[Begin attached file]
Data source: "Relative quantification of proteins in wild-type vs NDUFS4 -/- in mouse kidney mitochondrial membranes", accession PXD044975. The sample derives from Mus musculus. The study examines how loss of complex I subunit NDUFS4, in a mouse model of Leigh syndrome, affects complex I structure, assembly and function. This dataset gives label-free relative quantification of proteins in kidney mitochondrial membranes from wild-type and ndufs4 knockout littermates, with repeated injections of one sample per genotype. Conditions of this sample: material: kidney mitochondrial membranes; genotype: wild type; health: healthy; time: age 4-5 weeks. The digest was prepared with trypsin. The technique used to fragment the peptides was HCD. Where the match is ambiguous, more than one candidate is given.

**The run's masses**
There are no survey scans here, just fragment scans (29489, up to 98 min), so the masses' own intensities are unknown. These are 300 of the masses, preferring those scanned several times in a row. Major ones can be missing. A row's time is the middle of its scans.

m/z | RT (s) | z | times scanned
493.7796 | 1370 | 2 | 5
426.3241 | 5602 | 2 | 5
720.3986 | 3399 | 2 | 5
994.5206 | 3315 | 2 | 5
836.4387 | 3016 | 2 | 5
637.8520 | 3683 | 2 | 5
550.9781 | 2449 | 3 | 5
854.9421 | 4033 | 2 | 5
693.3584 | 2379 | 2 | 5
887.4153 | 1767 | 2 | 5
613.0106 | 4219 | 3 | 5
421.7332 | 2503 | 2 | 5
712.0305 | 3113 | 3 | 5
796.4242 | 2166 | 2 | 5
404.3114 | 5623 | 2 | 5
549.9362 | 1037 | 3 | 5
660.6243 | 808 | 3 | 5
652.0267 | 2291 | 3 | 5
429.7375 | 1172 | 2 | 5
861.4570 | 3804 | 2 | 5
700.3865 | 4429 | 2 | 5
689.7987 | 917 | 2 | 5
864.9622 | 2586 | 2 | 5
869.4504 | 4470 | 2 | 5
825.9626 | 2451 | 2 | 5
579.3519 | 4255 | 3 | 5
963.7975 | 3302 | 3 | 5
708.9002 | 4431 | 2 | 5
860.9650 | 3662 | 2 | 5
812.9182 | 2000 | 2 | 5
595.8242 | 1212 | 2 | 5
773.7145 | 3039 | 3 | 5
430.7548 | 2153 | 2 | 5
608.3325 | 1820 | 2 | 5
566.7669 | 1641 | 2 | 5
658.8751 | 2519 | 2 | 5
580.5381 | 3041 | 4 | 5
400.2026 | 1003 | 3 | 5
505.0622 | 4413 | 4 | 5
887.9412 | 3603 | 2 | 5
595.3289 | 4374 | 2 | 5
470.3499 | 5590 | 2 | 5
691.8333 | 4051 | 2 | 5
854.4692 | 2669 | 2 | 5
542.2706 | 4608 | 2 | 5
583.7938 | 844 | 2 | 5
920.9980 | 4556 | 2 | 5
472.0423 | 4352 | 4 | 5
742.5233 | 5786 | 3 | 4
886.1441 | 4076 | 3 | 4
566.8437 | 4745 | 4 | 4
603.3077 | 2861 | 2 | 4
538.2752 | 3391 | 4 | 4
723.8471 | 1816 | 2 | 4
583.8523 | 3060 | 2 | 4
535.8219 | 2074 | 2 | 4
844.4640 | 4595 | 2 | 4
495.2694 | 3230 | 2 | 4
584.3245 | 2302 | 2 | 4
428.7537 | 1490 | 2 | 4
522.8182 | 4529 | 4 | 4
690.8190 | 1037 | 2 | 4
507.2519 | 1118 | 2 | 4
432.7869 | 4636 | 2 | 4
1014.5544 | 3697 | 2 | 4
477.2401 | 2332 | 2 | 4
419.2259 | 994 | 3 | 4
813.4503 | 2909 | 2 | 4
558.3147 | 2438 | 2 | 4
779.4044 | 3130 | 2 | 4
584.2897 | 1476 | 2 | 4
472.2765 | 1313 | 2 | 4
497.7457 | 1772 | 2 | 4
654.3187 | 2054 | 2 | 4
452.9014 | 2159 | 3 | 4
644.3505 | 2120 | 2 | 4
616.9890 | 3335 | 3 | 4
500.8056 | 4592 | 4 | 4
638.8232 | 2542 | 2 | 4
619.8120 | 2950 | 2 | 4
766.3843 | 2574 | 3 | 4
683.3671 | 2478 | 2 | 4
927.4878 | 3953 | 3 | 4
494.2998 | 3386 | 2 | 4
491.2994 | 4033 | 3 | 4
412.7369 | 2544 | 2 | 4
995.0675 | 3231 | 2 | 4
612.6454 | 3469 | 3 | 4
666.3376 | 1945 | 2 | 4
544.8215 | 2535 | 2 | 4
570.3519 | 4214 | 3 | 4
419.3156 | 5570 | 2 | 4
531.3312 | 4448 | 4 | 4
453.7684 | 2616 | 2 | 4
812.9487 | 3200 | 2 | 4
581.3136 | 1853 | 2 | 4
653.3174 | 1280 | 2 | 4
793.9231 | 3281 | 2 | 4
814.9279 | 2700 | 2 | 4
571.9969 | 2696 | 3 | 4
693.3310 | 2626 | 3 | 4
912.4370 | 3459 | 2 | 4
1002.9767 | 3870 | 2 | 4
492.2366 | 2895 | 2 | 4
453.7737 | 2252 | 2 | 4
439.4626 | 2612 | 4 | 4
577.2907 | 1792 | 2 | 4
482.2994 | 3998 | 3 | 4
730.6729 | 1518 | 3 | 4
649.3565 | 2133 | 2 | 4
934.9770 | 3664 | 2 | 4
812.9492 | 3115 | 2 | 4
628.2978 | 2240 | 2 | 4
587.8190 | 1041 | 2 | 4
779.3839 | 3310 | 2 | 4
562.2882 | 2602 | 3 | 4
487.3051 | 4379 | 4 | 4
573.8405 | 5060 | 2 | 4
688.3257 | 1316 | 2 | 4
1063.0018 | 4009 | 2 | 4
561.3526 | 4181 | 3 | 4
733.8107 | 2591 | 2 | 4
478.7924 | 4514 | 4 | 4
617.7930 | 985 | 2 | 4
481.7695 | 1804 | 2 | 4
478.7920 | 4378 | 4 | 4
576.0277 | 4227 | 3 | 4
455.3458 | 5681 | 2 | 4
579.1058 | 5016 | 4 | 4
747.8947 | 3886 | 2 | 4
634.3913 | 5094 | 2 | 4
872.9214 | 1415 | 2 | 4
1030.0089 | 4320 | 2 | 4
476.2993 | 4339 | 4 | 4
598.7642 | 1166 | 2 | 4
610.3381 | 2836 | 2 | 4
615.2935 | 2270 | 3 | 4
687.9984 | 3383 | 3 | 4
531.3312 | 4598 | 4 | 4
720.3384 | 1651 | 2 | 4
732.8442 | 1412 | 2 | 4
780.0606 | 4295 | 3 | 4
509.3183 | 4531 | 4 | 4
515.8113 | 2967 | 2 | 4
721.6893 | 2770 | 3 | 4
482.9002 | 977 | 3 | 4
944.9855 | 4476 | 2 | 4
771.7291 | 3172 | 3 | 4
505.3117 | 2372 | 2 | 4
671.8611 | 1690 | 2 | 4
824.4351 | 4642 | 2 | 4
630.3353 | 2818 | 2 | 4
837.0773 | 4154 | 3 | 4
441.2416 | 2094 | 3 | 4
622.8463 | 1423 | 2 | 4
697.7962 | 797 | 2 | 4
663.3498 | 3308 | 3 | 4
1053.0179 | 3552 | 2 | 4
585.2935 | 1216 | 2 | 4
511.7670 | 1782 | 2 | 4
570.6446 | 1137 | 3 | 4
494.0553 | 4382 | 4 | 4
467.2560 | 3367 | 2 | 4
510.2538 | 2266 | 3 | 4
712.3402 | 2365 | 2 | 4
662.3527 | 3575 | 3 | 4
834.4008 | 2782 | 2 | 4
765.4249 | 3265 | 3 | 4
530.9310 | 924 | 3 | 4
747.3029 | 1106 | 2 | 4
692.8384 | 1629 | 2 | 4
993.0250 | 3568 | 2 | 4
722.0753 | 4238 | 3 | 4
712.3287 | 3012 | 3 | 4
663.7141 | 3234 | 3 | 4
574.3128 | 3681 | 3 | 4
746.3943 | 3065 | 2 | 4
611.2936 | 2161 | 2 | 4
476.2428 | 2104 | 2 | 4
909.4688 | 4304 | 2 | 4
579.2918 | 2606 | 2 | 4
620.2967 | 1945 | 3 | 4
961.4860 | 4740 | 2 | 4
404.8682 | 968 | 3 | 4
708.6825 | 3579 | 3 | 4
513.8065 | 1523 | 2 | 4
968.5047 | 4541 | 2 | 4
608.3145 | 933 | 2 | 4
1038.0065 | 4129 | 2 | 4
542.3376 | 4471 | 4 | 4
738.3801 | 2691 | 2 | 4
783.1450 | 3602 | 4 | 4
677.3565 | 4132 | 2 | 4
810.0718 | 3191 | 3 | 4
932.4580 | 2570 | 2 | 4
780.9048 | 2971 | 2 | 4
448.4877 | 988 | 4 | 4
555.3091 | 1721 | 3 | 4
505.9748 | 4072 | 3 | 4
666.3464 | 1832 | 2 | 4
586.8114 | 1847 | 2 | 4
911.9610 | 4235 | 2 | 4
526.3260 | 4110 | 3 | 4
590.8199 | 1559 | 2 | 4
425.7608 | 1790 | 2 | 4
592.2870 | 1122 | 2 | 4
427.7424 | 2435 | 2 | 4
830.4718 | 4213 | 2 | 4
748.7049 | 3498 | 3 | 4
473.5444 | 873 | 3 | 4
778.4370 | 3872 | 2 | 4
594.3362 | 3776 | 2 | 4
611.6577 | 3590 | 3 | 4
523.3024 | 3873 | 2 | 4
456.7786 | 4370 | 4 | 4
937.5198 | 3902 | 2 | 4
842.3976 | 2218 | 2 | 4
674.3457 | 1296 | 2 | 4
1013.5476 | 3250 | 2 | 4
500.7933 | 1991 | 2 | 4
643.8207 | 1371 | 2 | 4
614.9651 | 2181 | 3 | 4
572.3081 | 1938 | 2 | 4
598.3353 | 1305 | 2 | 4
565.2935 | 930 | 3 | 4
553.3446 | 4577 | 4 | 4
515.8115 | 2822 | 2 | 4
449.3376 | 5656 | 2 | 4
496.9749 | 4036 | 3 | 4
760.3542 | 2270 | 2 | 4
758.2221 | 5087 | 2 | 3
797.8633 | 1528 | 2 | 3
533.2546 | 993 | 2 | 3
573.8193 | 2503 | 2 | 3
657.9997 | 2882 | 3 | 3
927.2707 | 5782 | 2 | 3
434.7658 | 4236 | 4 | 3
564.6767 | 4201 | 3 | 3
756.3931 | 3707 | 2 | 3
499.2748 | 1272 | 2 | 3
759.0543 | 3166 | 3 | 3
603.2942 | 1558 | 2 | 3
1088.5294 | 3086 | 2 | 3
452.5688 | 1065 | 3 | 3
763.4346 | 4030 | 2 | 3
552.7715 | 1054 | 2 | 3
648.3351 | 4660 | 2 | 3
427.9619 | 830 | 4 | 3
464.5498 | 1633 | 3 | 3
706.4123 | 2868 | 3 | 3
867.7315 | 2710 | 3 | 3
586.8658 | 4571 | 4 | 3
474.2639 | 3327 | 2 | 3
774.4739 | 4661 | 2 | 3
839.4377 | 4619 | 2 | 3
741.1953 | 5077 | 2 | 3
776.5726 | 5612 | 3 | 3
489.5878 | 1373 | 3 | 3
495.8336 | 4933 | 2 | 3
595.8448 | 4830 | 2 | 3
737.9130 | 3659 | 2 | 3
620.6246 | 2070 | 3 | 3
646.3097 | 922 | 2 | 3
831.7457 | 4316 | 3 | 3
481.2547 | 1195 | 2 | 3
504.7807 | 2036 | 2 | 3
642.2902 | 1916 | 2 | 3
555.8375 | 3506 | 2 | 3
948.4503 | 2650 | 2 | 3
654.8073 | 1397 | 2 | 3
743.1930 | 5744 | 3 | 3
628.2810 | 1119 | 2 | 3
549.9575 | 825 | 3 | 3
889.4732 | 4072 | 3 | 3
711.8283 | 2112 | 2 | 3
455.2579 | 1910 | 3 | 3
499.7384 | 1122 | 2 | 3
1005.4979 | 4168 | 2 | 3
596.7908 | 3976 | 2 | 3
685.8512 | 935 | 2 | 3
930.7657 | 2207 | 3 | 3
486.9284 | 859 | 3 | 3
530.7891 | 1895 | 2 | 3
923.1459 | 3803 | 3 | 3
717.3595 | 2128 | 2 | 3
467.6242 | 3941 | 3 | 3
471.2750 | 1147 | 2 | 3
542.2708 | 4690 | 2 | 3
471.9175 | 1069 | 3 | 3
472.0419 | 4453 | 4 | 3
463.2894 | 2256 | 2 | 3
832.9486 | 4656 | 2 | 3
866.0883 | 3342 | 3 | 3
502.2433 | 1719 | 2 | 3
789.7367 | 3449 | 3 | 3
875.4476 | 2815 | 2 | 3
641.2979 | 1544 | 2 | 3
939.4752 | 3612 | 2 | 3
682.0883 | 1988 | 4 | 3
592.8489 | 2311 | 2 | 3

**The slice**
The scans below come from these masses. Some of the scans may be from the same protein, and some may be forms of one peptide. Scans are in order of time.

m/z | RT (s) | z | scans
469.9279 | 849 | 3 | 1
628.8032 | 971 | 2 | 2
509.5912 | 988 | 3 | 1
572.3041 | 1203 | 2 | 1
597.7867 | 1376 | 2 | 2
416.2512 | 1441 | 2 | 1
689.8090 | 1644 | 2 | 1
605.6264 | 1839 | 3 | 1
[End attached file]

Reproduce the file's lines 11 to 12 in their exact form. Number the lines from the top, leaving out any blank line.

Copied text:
550.9781 | 2449 | 3 | 5
854.9421 | 4033 | 2 | 5